‘Are Deaths at the Hands of US Police Investigated?’ Iran’s Leader Asks UN
Raisi said that the death of Mahsa Amini in police custody must be “steadfastly” investigated.
In response to the criticism against the bloody suppression of protests by Iran's moral police, president Ebrahim Raisi on Thursday, 22 September, pointed at all the people killed by the American police, according to an AP report.
“Did all these deaths get investigated?” he asked.
Speaking to the press in New York, on the sidelines of the UN General Assembly, he lamented the "double standards" in western countries when it comes to human rights. He also mentioned deaths of women in Britain that he claimed were not investigated.
Raisi also said that the death of an Iranian woman, Mahsa Amini, in police custody must be “steadfastly” investigated.
“I contacted her family at the very first opportunity and I assured them we would continue steadfastly to investigate that incident. Our utmost preoccupation is the safeguarding of the rights of every citizen,” Raisi told reporters.
Raisi Condemns 'Double Standards' at UN
Raisi's comments on Thursday echoed the speech he delivered in front of the United Nations General Assembly on Wednesday in which he insisted that his country exemplified justice and human rights, according to The New York Times.
Even though his speech made no mention of the widespread anti-government protests or the death of Mahsa Amini, it reportedly condemned the West's "double standards" and pointed to the behavior of other nations, including Canada’s atrocities against indigenous children.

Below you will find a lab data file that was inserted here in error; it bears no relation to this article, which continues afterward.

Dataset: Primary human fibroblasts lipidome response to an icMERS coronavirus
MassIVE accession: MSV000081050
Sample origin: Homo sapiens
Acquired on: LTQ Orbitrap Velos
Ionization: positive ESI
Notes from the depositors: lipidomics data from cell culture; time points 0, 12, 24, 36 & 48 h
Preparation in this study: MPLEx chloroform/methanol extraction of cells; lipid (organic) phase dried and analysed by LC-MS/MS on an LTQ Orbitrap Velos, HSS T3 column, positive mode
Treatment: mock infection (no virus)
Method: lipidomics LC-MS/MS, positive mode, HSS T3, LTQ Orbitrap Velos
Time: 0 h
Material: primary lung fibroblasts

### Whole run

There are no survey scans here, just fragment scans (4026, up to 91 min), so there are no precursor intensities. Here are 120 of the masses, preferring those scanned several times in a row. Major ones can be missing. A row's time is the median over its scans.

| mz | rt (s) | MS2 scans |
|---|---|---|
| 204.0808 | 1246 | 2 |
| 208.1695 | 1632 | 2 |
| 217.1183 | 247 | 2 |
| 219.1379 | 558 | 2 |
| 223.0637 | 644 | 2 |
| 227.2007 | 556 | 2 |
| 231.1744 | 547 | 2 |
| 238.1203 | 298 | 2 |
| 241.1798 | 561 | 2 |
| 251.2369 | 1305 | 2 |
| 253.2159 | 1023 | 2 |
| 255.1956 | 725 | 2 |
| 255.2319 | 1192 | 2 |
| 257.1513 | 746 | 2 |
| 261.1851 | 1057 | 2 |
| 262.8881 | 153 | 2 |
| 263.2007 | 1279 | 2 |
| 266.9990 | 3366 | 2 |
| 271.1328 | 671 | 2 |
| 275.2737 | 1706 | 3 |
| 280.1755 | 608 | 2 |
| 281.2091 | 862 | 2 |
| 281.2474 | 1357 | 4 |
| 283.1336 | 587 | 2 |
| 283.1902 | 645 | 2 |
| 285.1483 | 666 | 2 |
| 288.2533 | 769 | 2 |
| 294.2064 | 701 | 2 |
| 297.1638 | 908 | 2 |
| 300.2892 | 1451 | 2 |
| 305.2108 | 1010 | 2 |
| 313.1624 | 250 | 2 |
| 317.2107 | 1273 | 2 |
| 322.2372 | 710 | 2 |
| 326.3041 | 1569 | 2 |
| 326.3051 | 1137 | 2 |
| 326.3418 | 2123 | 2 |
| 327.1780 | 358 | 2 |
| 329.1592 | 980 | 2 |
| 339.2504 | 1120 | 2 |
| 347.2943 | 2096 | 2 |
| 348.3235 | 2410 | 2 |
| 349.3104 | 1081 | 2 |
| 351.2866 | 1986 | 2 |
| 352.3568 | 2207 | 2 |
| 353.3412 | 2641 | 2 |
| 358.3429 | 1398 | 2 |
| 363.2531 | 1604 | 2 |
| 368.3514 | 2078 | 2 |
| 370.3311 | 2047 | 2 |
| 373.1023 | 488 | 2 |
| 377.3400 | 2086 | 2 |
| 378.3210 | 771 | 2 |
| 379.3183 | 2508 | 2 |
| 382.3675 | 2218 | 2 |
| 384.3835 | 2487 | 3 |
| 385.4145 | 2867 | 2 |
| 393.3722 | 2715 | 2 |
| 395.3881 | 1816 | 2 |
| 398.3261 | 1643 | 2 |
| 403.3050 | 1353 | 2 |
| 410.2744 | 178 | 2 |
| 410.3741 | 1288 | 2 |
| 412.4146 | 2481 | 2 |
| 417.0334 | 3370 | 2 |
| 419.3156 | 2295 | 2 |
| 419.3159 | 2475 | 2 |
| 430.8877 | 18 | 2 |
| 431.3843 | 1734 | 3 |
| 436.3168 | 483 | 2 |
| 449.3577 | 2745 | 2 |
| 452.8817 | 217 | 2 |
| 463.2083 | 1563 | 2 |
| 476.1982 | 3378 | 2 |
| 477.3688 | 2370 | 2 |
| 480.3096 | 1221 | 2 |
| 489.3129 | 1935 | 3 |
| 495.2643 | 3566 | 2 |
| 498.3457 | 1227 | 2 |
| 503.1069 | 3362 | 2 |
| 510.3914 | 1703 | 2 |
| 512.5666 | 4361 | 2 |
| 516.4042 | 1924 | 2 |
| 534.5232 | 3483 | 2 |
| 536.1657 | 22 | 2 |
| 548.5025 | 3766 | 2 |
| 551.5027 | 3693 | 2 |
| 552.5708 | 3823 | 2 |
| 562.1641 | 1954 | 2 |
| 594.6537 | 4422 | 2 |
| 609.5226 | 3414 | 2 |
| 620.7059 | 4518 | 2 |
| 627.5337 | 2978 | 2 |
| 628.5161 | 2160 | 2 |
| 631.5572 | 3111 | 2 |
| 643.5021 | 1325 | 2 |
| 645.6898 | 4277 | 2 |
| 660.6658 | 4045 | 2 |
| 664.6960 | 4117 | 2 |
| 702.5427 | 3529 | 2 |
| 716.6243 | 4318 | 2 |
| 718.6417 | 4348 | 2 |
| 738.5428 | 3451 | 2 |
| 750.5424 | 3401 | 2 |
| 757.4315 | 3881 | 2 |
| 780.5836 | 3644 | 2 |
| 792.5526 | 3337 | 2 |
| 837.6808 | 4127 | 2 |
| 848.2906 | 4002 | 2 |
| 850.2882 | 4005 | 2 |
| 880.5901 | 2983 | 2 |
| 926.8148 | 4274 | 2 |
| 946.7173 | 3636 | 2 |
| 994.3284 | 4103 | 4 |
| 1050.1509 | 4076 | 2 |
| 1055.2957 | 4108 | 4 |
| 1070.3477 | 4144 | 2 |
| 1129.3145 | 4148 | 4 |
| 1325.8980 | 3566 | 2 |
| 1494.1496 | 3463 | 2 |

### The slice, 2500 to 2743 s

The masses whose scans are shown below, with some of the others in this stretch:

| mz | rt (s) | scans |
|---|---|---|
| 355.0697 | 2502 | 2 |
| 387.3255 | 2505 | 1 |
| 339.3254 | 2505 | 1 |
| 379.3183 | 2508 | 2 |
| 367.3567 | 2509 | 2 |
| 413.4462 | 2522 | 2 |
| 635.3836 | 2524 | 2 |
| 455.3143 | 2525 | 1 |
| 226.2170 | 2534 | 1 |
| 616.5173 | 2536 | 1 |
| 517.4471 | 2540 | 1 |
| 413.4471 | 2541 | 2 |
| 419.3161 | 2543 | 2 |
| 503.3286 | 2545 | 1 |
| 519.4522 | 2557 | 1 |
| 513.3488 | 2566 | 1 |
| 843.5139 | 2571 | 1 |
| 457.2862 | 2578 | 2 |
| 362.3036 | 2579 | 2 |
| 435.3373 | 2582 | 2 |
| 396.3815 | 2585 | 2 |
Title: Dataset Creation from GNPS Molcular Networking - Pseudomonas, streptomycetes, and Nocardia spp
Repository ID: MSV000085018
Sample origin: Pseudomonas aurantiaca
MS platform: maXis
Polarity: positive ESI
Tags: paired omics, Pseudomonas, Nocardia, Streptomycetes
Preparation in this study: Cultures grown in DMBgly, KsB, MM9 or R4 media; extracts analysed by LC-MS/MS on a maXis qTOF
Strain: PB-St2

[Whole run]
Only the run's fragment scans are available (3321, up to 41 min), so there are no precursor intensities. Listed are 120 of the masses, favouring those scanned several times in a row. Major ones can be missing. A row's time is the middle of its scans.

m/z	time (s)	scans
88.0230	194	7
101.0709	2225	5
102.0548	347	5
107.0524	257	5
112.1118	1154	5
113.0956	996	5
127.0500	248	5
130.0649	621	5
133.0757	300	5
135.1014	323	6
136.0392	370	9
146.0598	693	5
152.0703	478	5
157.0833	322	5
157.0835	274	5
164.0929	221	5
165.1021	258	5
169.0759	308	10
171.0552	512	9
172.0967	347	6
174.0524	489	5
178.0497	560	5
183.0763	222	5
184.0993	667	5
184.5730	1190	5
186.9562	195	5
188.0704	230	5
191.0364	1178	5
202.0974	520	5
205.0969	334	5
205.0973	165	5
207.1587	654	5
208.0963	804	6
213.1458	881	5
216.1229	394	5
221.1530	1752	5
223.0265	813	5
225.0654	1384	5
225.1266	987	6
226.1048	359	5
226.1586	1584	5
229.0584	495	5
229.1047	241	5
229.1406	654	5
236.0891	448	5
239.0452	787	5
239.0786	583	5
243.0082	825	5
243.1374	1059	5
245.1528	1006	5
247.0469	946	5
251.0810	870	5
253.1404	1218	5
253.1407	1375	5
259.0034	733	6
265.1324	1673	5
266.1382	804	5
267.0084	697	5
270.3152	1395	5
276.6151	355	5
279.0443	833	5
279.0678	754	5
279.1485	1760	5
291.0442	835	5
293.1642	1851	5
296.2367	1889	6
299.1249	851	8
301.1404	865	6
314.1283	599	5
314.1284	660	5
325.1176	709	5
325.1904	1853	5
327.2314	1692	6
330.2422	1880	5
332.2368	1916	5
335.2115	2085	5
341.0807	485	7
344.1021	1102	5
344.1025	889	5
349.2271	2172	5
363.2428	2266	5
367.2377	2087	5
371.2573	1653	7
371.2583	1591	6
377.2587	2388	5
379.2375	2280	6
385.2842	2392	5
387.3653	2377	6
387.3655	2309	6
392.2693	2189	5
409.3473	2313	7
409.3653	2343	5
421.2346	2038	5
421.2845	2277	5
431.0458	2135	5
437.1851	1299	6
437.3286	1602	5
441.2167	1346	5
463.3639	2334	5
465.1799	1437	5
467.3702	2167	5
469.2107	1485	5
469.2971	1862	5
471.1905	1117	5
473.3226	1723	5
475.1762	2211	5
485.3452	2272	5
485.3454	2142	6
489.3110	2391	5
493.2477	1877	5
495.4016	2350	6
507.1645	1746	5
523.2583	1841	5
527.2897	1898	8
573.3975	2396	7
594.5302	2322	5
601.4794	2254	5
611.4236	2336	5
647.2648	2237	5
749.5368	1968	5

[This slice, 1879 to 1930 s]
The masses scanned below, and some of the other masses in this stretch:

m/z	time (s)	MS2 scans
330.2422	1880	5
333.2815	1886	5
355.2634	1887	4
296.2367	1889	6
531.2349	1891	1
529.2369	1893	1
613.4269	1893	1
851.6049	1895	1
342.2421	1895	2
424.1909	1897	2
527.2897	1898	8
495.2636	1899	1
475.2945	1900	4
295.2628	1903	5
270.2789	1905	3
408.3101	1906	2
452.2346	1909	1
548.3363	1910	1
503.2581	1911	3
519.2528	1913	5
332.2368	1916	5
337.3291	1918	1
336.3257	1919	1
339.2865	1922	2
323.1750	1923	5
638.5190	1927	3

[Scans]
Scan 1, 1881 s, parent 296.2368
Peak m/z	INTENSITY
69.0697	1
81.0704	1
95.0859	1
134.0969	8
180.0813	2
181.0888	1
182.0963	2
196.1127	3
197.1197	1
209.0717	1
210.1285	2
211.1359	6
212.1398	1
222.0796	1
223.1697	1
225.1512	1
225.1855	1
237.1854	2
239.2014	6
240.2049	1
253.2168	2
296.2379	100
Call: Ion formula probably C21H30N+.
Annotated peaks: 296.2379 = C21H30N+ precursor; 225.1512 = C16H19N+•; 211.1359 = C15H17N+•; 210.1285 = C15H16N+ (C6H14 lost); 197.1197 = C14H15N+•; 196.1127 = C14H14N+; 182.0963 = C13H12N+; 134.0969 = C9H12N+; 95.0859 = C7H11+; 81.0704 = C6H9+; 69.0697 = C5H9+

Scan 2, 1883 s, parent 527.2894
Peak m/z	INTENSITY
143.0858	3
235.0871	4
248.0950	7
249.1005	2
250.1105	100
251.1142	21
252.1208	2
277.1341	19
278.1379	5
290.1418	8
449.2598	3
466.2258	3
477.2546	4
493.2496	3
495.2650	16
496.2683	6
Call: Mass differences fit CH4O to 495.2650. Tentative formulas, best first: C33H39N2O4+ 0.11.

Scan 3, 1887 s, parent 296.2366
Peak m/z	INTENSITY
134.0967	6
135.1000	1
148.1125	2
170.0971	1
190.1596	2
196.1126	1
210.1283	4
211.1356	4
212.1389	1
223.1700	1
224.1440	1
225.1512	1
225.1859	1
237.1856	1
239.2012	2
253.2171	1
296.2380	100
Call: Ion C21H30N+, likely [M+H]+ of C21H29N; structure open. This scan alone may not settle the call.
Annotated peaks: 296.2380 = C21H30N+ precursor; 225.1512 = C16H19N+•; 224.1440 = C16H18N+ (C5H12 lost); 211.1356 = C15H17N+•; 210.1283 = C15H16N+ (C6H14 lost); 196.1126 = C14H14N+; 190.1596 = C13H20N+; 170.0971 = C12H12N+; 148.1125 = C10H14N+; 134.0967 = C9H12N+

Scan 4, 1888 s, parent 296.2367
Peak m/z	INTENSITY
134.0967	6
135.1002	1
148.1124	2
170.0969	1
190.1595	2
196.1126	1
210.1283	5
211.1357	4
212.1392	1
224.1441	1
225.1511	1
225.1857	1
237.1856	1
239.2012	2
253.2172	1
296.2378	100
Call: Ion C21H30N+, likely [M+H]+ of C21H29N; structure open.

“The United States keeps equivocating militarism with security and has pursued its interests in the world at the expense of other countries,” Raisi reportedly said.
CNN Interview Cancelled Over Hijab
In a related incident, CNN anchor Christiane Amanpour claimed that Raisi did not turn up for a scheduled interview. Amanpour said that his aide insisted that she wear a headscarf if she wanted to interview Raisi.
She claimed that Raisi's aide said that the interview would not take place if she did not wear a headscarf as it was "a matter of respect" and referred to "the situation in Iran," hinting at the ongoing protests.
Ebrahim Raisi, an ‘ultraconservative’, won Iran's presidential election by a landslide in June, replacing moderate Hassan Rouhani.
The 60-year-old, who has also been the Chief Justice since 2019, has formerly held several other posts in the country's judicial branch following the 1979 Islamic Revolution.
Raisi, who is known to hold “deeply conservative” views on many social issues including the role of women in public life, has been named in Iranian media as a possible successor to Khamenei, according to AFP.
(With inputs from AFP, AP, and The New York Times.)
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